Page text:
The recent American Association for the Advancement of Science (AAAS) meeting in Vancouver, BC had the theme, Flattening World: Building a Global Knowledge Society. In the March 30 edition of Science, Edward Lempinen wrote a summary, In a Flattening World: Innovation Must Be Global, of the keynote address and other talks by prominent participants.
What struck me in reading his piece was the consensus among scientists around the world for the need to build global partnerships to solve some of the worlds most challenging problems. Here are only a few examples of challenges we face:
- With 9 billion people by 2050, we must find ways to double the world’s food supply by 2050, but with major crop yields down nearly 10% globally we will have to be creative with our efforts.
- We need to develop crops that thrive in a hotter world on land that we now consider unfarmable, using water we now consider unsuitable for agriculture.
- We need to find a way to curtail the uncontrollable overfishing that plagues our planet or we will be without an ecosystem to support nearly 15% of the planet that relies on fish for protein in their diet.
- We need to find a way to curtail the uncontrollable release of carbon dioxide into our atmosphere that is having a net effect of warming the plane
All of these challenges and others will only be solved if we develop collaborative partnerships around the globe in which everyone treats EARTH as our common home. These four challenges, and others, do not observe continental boundaries. If we abuse our atmosphere, our oceans, our lakes and rivers we will all suffer the consequences.
Experts gathered at the 178th Annual AAAS Meeting said that global research collaborations will be critically important for solving these complex and urgent problems. (p. 1593)
The types of collaborations that scientists were supporting were:
- marine reserves governed across political and international boundaries
- surveillance at key ports to prevent “superbugs” from moving across international boundaries.
- developing breakthroughs in artificial meat production that could satisfy the world’s growing appetitte for beef and pork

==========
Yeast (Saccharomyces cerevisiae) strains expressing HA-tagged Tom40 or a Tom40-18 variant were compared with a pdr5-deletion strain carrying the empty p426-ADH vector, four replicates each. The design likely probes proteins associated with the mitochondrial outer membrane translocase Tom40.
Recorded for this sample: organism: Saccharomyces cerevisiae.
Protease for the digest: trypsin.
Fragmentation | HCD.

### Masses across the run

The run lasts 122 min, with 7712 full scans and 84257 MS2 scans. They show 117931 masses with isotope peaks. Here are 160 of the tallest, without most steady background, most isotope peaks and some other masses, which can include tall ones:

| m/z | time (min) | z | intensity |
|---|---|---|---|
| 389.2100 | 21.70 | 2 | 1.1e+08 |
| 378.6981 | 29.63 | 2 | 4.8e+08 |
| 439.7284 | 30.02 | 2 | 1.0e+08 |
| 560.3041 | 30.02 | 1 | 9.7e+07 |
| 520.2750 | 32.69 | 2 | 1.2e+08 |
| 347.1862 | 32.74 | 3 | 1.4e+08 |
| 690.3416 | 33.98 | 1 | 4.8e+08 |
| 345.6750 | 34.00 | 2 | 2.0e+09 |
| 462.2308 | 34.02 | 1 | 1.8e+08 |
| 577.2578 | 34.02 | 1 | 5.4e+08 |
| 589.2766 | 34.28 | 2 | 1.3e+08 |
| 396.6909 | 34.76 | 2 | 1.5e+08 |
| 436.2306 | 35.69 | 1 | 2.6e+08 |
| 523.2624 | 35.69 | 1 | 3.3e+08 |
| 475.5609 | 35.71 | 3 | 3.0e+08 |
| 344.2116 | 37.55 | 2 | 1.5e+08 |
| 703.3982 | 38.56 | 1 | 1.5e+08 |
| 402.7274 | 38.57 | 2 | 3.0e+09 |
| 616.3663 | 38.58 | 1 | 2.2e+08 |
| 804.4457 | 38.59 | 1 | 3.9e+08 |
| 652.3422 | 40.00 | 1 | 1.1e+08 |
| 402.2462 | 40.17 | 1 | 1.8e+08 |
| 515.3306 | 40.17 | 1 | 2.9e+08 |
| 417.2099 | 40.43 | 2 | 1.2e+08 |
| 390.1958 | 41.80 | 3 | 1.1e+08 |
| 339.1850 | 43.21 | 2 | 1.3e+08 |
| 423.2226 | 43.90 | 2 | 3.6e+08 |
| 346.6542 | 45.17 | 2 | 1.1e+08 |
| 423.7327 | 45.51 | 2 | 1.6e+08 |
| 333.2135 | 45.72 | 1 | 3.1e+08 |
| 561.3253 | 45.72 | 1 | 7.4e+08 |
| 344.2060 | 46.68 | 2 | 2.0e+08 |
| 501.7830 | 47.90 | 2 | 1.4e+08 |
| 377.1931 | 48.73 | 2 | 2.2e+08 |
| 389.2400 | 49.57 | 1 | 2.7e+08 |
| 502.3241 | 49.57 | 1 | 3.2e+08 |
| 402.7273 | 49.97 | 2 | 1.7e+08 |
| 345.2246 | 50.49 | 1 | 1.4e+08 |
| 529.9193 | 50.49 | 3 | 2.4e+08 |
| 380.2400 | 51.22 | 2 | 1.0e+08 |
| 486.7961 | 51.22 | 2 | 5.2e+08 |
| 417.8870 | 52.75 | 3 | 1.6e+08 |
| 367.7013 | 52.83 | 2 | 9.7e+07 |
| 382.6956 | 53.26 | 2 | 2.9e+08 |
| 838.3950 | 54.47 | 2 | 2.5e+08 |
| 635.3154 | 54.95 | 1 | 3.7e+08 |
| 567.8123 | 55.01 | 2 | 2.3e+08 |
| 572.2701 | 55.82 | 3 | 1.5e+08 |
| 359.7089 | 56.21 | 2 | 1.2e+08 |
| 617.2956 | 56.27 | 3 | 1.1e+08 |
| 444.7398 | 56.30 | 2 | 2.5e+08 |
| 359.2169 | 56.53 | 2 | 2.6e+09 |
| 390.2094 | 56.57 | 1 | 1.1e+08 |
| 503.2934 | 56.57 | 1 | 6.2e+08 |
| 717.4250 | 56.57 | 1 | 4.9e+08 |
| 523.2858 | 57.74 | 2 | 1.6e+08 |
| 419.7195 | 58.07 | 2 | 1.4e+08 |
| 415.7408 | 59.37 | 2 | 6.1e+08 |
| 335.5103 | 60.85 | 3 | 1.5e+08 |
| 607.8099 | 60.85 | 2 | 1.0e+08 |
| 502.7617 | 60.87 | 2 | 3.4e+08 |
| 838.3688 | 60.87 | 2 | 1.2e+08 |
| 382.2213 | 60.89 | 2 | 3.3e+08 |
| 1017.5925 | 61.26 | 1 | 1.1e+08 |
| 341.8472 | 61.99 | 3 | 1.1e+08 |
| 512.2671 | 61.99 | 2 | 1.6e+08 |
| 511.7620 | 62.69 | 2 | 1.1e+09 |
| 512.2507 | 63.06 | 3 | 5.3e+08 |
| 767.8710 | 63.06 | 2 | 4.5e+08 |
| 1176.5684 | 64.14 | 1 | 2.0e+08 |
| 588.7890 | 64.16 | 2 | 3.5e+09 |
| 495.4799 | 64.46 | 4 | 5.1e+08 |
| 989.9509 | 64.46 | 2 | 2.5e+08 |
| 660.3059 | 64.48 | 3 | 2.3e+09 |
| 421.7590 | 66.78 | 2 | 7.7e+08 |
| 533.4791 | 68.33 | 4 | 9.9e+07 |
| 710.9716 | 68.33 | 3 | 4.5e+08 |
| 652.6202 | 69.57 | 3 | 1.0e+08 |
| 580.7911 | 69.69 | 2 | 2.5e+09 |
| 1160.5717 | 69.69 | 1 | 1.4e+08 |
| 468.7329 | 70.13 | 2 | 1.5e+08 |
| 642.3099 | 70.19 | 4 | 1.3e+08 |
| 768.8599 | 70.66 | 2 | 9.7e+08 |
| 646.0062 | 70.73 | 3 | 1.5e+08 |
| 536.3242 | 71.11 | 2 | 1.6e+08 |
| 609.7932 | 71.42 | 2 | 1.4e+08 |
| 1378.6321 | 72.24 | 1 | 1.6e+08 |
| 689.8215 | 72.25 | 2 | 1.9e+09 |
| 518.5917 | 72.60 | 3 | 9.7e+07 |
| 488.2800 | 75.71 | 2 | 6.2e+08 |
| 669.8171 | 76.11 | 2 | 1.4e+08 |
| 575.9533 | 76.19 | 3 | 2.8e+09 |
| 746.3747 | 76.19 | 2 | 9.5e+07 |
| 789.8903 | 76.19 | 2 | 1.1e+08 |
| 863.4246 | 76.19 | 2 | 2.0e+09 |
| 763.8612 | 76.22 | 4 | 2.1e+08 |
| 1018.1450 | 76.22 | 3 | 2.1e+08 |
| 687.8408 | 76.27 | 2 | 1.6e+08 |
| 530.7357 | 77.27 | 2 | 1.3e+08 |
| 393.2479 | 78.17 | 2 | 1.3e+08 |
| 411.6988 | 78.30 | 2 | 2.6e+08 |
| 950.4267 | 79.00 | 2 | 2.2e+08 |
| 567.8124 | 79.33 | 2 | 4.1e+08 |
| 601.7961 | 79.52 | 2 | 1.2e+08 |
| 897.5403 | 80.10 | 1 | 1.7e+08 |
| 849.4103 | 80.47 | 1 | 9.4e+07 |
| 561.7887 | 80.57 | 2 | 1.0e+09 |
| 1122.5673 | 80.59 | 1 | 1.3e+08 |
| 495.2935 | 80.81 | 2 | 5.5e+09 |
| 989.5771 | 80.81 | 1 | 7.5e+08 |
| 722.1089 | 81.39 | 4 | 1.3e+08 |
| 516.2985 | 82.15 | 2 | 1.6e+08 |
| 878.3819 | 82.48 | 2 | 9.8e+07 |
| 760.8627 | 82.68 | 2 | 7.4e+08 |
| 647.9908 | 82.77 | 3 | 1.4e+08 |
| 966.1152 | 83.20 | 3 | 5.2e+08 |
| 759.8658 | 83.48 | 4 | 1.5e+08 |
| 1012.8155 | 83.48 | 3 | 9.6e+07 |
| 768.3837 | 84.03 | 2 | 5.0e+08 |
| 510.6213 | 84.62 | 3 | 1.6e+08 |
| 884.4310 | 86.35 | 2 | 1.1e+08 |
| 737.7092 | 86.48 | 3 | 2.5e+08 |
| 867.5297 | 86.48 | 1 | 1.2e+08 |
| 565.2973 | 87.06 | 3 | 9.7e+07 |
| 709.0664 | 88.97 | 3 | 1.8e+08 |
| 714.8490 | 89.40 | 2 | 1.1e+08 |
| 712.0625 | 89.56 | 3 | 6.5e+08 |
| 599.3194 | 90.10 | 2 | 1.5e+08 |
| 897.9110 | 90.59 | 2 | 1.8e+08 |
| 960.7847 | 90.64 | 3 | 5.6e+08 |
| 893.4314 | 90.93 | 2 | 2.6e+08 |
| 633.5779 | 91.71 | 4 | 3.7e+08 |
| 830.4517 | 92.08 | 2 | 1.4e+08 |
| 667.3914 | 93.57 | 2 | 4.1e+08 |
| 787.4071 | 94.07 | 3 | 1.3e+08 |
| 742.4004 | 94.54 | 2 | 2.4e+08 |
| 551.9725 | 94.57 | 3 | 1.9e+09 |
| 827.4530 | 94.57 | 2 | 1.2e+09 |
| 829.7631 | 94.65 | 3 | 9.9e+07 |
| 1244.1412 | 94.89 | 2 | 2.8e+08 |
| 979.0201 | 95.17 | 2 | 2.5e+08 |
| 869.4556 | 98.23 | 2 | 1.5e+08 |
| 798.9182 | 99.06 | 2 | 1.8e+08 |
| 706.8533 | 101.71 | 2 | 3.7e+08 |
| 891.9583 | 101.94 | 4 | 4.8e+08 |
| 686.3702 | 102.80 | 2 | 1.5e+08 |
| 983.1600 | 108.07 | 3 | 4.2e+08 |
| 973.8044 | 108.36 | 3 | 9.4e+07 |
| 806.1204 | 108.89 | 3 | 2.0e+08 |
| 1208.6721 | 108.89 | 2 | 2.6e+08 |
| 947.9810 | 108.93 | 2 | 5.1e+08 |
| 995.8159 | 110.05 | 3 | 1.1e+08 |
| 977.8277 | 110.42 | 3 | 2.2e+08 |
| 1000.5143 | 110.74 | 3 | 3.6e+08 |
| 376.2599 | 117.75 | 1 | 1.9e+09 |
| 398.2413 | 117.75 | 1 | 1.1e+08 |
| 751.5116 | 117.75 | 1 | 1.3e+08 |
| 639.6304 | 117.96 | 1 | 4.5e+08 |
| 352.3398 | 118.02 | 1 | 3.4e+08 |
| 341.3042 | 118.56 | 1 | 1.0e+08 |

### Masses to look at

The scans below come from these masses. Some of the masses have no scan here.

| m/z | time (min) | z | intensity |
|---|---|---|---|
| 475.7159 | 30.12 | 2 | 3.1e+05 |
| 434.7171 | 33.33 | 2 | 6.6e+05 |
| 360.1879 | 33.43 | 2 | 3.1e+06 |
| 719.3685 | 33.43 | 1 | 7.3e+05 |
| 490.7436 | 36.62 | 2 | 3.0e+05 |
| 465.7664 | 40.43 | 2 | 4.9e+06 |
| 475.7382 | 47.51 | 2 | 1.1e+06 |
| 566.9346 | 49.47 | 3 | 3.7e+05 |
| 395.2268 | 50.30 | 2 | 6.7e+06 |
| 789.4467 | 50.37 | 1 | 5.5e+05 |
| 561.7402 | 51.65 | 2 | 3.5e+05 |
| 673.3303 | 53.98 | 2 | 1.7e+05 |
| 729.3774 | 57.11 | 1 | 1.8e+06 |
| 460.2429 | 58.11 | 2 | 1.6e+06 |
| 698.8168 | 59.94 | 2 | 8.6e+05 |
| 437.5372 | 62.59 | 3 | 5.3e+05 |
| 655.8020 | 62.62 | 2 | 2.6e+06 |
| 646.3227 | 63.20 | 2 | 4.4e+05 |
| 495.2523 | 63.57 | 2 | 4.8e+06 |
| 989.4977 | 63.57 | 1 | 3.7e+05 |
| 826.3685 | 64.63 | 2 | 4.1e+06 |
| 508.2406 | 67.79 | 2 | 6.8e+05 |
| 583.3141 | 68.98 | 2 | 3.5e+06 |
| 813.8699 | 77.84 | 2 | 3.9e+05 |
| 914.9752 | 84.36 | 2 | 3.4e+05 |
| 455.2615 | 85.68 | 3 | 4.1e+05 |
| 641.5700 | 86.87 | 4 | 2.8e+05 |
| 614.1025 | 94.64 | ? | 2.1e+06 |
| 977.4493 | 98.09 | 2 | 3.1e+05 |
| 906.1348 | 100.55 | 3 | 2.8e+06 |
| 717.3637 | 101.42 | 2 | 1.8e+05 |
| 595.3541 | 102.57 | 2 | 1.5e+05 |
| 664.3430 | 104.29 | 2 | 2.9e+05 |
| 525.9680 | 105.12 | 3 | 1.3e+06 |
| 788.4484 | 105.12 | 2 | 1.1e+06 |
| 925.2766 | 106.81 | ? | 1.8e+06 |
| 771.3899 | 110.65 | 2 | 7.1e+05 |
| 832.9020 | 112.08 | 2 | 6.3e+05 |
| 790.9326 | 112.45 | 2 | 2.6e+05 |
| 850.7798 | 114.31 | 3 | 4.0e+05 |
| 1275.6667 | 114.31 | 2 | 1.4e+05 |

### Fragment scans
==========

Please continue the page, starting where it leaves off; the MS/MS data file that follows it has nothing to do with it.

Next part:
I would add that we need to investigate international collaborations that shitf diets to more sustainable vegetarian or vegan diets. We expend significant plant resources to feed the animals we eat. Could we build a more sustainable food supply for 9 billion people by 2050 if we supported plant-based diets?
The scientists discussed how these global partnerships will need to leverage the creative or innovative talents of people around the world. The efforts of a single country will not be sufficient to address these complex global challenges.
What I would like to try and change is not so much the way people understand the facts, Judson said, but the way they look a the world and ask questions about it. (author and biologist, Olivia Judson)
Shouldn’t this be our goal, to change the mindset for how we look at the world? This is our shared home. A place with vast resources, but limited in their ability to meet the needs of an ever expanding population. Through global partnerships that emphasize collaboration, we can build a more sustainable existence that will allow us to support 9 billion people in 2050.
This work of building global partnerships must begin when our children are being educated during their formative years. Our educational system needs to refocus its efforts on nurturing our students’ creative talents and energies. In addition, we must educate them to be good stewards of our resources and good partners with their peers from other countries. Our future depends upon us being success in these efforts.
So many of the global trips that our students go on through our schools are really some combination of tourism and community service. What I have tried to do with my Philippines trip, and this has been extended to several of our other Interim trips, is to develop true partnerships with groups in a developing country. When we go year after year, we are viewed as friends and partners, and the experience for our students is just something special. It has long-term implications that are not created if a group goes for a visit, comes home, and does not create that partnership modality. Our schools are here for the long run and are sustainable; let’s do the same for our overseas partnerships.
I totally agree with you. I think these overseas connections that school make are a critical piece of the 21st Century programming puzzle that can advance a school’s mission to build global understanding and literacy. My concern, when I think of Westminster, is that many of these programs are not accessible in a fair and equitable way to ALL students at a school. I know at Westminster most trips are expensive and not affordable for many “middle or upper-middle class” families who are doing their best to meet the costly demands of tuition. Scholarship does not often cover the expenses for many of these trips. Therefore, they become programs for the wealthy students in a school. I hope we can resolve this issue so that these worthy programs are open to ALL.
We also worry about equity. We ensure that every student can go on at least one major trip regardless of financial circumstances, and I know, having taken some of these students, that it can be life changing. It costs some $$, but we all value equity more than just about anything else.